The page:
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Advanced Usage - Zend_Session
While the basic usage examples are a perfectly acceptable way to utilize Zend Framework sessions, there are some best practices to consider. This section discusses the finer details of session handling and illustrates more advanced usage of the Zend_Session component.
If you want all requests to have a session facilitated by Zend_Session, then start the session in the bootstrap file:
Example #1 Starting the Global Session
By starting the session in the bootstrap file, you avoid the possibility that your session might be started after headers have been sent to the browser, which results in an exception, and possibly a broken page for website viewers. Various advanced features require Zend_Session::start() first. (More on advanced features later.)
There are four ways to start a session, when using Zend_Session. Two are wrong.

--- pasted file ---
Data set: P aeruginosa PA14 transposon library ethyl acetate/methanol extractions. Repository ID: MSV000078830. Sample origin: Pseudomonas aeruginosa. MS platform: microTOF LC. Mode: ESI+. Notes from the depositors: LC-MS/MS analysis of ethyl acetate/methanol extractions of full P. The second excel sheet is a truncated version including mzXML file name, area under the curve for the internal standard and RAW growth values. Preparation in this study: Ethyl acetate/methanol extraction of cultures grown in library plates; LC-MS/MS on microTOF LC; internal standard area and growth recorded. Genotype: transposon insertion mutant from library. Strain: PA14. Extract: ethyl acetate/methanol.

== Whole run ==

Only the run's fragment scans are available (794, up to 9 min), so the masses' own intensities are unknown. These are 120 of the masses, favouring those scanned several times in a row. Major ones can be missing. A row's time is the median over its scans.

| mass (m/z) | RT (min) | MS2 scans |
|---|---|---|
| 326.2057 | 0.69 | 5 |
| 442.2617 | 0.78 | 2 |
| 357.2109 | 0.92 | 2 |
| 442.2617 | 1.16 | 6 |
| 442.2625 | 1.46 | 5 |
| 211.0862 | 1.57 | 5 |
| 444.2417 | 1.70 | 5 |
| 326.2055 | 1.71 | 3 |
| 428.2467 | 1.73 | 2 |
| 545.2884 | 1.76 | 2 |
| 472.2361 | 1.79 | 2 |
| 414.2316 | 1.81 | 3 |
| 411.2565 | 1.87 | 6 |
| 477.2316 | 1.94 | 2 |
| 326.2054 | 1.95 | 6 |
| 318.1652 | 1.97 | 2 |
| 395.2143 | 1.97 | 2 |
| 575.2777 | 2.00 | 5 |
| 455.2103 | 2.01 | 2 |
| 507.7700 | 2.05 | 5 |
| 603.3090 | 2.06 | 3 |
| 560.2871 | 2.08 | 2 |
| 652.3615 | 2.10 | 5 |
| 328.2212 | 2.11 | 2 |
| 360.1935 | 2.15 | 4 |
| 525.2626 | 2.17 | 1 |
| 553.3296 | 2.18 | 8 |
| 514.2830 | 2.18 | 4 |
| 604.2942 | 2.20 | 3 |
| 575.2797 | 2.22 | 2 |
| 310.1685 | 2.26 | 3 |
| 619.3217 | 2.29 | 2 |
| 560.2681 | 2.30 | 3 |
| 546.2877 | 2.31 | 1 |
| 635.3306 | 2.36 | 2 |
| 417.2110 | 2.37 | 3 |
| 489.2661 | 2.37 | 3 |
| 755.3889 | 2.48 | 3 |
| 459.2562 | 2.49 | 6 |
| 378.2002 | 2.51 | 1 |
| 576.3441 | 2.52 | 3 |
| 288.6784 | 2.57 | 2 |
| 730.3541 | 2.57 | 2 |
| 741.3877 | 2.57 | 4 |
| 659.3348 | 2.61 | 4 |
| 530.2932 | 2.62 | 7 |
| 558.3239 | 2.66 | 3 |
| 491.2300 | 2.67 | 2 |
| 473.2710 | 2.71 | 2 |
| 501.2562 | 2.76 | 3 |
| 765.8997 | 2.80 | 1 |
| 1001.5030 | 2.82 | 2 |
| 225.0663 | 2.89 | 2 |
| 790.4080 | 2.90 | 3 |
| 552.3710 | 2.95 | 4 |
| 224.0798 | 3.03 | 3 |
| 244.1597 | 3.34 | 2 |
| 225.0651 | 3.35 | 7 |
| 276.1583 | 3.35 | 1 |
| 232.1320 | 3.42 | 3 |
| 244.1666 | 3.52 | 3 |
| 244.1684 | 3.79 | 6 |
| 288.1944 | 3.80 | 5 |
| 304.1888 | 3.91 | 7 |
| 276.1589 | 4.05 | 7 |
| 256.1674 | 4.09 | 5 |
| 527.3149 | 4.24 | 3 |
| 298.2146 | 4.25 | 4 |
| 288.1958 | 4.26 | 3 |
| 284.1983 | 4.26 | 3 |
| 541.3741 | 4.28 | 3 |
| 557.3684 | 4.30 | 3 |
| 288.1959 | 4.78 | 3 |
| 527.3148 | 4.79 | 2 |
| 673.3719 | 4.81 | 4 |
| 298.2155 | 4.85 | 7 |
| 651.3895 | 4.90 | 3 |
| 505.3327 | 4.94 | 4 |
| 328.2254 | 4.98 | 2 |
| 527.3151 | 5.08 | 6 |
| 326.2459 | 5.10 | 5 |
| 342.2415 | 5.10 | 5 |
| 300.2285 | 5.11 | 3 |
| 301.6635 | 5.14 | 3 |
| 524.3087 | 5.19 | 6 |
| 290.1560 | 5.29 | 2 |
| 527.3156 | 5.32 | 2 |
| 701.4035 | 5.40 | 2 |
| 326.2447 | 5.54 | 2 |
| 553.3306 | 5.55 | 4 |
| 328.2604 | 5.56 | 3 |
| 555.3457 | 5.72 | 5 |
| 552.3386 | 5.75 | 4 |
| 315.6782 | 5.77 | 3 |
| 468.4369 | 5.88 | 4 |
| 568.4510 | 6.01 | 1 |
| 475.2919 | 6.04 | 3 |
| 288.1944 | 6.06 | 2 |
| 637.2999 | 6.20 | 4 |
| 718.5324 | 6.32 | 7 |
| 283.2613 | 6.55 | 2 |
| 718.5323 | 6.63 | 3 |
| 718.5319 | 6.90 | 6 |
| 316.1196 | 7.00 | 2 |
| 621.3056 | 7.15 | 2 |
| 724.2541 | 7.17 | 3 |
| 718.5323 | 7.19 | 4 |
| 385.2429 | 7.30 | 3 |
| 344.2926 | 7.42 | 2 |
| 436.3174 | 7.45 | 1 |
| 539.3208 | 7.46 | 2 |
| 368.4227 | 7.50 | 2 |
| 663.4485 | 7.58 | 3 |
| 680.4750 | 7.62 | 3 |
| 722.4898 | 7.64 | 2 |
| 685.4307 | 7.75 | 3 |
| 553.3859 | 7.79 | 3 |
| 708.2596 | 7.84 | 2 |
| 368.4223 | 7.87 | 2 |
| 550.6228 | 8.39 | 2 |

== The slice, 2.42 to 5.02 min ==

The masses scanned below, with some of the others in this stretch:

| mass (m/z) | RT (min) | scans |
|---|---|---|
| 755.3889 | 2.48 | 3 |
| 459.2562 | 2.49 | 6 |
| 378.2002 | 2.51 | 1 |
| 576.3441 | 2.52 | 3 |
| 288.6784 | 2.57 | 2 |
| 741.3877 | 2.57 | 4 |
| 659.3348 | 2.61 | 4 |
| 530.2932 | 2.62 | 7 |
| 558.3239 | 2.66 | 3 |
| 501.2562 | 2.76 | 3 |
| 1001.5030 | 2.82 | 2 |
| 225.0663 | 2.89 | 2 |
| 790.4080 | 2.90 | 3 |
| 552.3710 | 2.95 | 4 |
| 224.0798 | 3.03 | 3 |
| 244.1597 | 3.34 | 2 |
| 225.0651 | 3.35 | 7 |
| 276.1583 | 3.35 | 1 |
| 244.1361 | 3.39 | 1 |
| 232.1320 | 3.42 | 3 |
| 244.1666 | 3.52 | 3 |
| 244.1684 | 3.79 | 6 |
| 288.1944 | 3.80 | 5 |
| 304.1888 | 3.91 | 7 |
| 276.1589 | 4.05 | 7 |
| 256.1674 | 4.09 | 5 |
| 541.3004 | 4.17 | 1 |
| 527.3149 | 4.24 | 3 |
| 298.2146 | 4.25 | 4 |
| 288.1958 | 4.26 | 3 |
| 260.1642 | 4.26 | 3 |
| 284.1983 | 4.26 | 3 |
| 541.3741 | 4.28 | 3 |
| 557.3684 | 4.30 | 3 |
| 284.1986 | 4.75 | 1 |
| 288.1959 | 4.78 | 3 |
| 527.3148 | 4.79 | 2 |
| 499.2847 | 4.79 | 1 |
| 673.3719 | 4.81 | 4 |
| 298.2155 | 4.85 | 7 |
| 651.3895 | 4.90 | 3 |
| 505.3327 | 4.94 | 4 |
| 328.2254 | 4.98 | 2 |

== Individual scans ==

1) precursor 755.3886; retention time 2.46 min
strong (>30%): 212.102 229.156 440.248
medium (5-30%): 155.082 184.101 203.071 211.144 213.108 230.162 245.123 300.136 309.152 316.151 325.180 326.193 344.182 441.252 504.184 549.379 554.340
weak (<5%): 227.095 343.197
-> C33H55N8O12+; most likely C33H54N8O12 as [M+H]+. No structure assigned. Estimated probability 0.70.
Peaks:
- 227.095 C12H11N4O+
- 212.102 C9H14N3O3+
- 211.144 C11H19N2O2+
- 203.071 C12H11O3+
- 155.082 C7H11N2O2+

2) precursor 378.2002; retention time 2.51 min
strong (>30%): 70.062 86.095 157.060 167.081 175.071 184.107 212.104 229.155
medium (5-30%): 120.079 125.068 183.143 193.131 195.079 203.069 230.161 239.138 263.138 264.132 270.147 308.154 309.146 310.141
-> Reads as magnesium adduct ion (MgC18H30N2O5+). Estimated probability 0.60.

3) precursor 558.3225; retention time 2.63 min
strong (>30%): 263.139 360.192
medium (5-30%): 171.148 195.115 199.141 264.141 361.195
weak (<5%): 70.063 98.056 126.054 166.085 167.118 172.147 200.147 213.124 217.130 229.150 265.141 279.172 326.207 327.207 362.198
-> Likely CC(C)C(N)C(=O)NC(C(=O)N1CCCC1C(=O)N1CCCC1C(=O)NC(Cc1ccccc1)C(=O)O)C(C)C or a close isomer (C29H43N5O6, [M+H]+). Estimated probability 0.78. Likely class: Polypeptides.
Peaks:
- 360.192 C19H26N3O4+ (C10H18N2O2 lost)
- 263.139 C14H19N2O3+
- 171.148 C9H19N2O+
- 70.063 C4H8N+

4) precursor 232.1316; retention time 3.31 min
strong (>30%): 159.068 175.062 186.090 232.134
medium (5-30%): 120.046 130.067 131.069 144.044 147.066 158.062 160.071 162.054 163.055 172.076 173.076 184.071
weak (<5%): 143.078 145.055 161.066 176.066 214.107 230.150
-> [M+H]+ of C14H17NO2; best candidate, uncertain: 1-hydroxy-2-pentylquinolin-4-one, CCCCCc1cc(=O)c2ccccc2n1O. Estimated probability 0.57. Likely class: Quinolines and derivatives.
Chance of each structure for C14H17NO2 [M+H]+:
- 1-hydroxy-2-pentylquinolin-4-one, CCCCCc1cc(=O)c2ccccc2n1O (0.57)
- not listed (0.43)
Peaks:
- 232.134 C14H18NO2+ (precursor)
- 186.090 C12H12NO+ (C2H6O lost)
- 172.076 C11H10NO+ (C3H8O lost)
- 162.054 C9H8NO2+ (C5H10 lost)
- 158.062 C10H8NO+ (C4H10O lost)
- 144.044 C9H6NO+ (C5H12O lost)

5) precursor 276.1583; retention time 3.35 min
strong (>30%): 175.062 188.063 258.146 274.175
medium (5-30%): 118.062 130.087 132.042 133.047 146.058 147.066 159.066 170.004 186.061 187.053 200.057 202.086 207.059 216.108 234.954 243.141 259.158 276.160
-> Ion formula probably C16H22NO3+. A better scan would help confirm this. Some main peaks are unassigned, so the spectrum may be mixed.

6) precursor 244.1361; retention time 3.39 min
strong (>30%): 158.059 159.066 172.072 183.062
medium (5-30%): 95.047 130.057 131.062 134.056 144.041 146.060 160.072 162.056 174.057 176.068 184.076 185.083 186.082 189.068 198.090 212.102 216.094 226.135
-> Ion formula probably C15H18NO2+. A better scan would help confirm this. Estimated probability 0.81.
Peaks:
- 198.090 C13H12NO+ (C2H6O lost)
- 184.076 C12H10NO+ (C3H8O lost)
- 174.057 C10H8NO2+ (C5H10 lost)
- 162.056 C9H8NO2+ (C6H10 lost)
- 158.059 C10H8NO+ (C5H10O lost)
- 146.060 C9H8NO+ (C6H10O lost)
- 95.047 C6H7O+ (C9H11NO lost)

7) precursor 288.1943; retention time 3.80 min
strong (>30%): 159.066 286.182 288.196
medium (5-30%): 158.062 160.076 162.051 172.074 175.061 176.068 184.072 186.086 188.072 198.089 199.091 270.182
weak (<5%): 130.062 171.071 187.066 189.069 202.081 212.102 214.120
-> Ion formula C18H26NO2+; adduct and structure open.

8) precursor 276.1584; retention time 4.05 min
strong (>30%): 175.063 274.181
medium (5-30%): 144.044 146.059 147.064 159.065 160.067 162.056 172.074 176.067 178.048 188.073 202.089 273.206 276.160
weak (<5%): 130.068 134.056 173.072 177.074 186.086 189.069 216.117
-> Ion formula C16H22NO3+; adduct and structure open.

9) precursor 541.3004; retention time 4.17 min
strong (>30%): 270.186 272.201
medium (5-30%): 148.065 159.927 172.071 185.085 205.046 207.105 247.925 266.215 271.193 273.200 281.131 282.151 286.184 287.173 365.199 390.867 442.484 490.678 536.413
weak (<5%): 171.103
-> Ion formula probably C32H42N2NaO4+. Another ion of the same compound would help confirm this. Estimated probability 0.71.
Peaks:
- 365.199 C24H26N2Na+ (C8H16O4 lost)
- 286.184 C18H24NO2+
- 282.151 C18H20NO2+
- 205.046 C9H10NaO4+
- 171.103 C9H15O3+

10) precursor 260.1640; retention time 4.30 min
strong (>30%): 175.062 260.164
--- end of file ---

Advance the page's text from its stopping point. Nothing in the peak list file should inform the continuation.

Wrong: Do not enable PHP's »
session.auto_start setting. If you do not have the
ability to disable this setting in php.ini, you are using mod_php (or
equivalent), and the setting is already enabled in
add the following to your
.htaccess file (usually in your
HTML document root directory):
Wrong: Do not use PHP's » session_start() function directly. If you use session_start() directly, and then start using Zend_Session_Namespace, an exception will be thrown by Zend_Session::start() ("session has already been started"). If you call session_start() after using Zend_Session_Namespace or calling Zend_Session::start(), an error of level E_NOTICE will be generated, and the call will be ignored.
Correct: Use Zend_Session::start(). If you want all requests to have and use sessions, then place this function call early and unconditionally in your bootstrap code. Sessions have some overhead. If some requests need sessions, but other requests will not need to use sessions, then:
Unconditionally set the
strict option to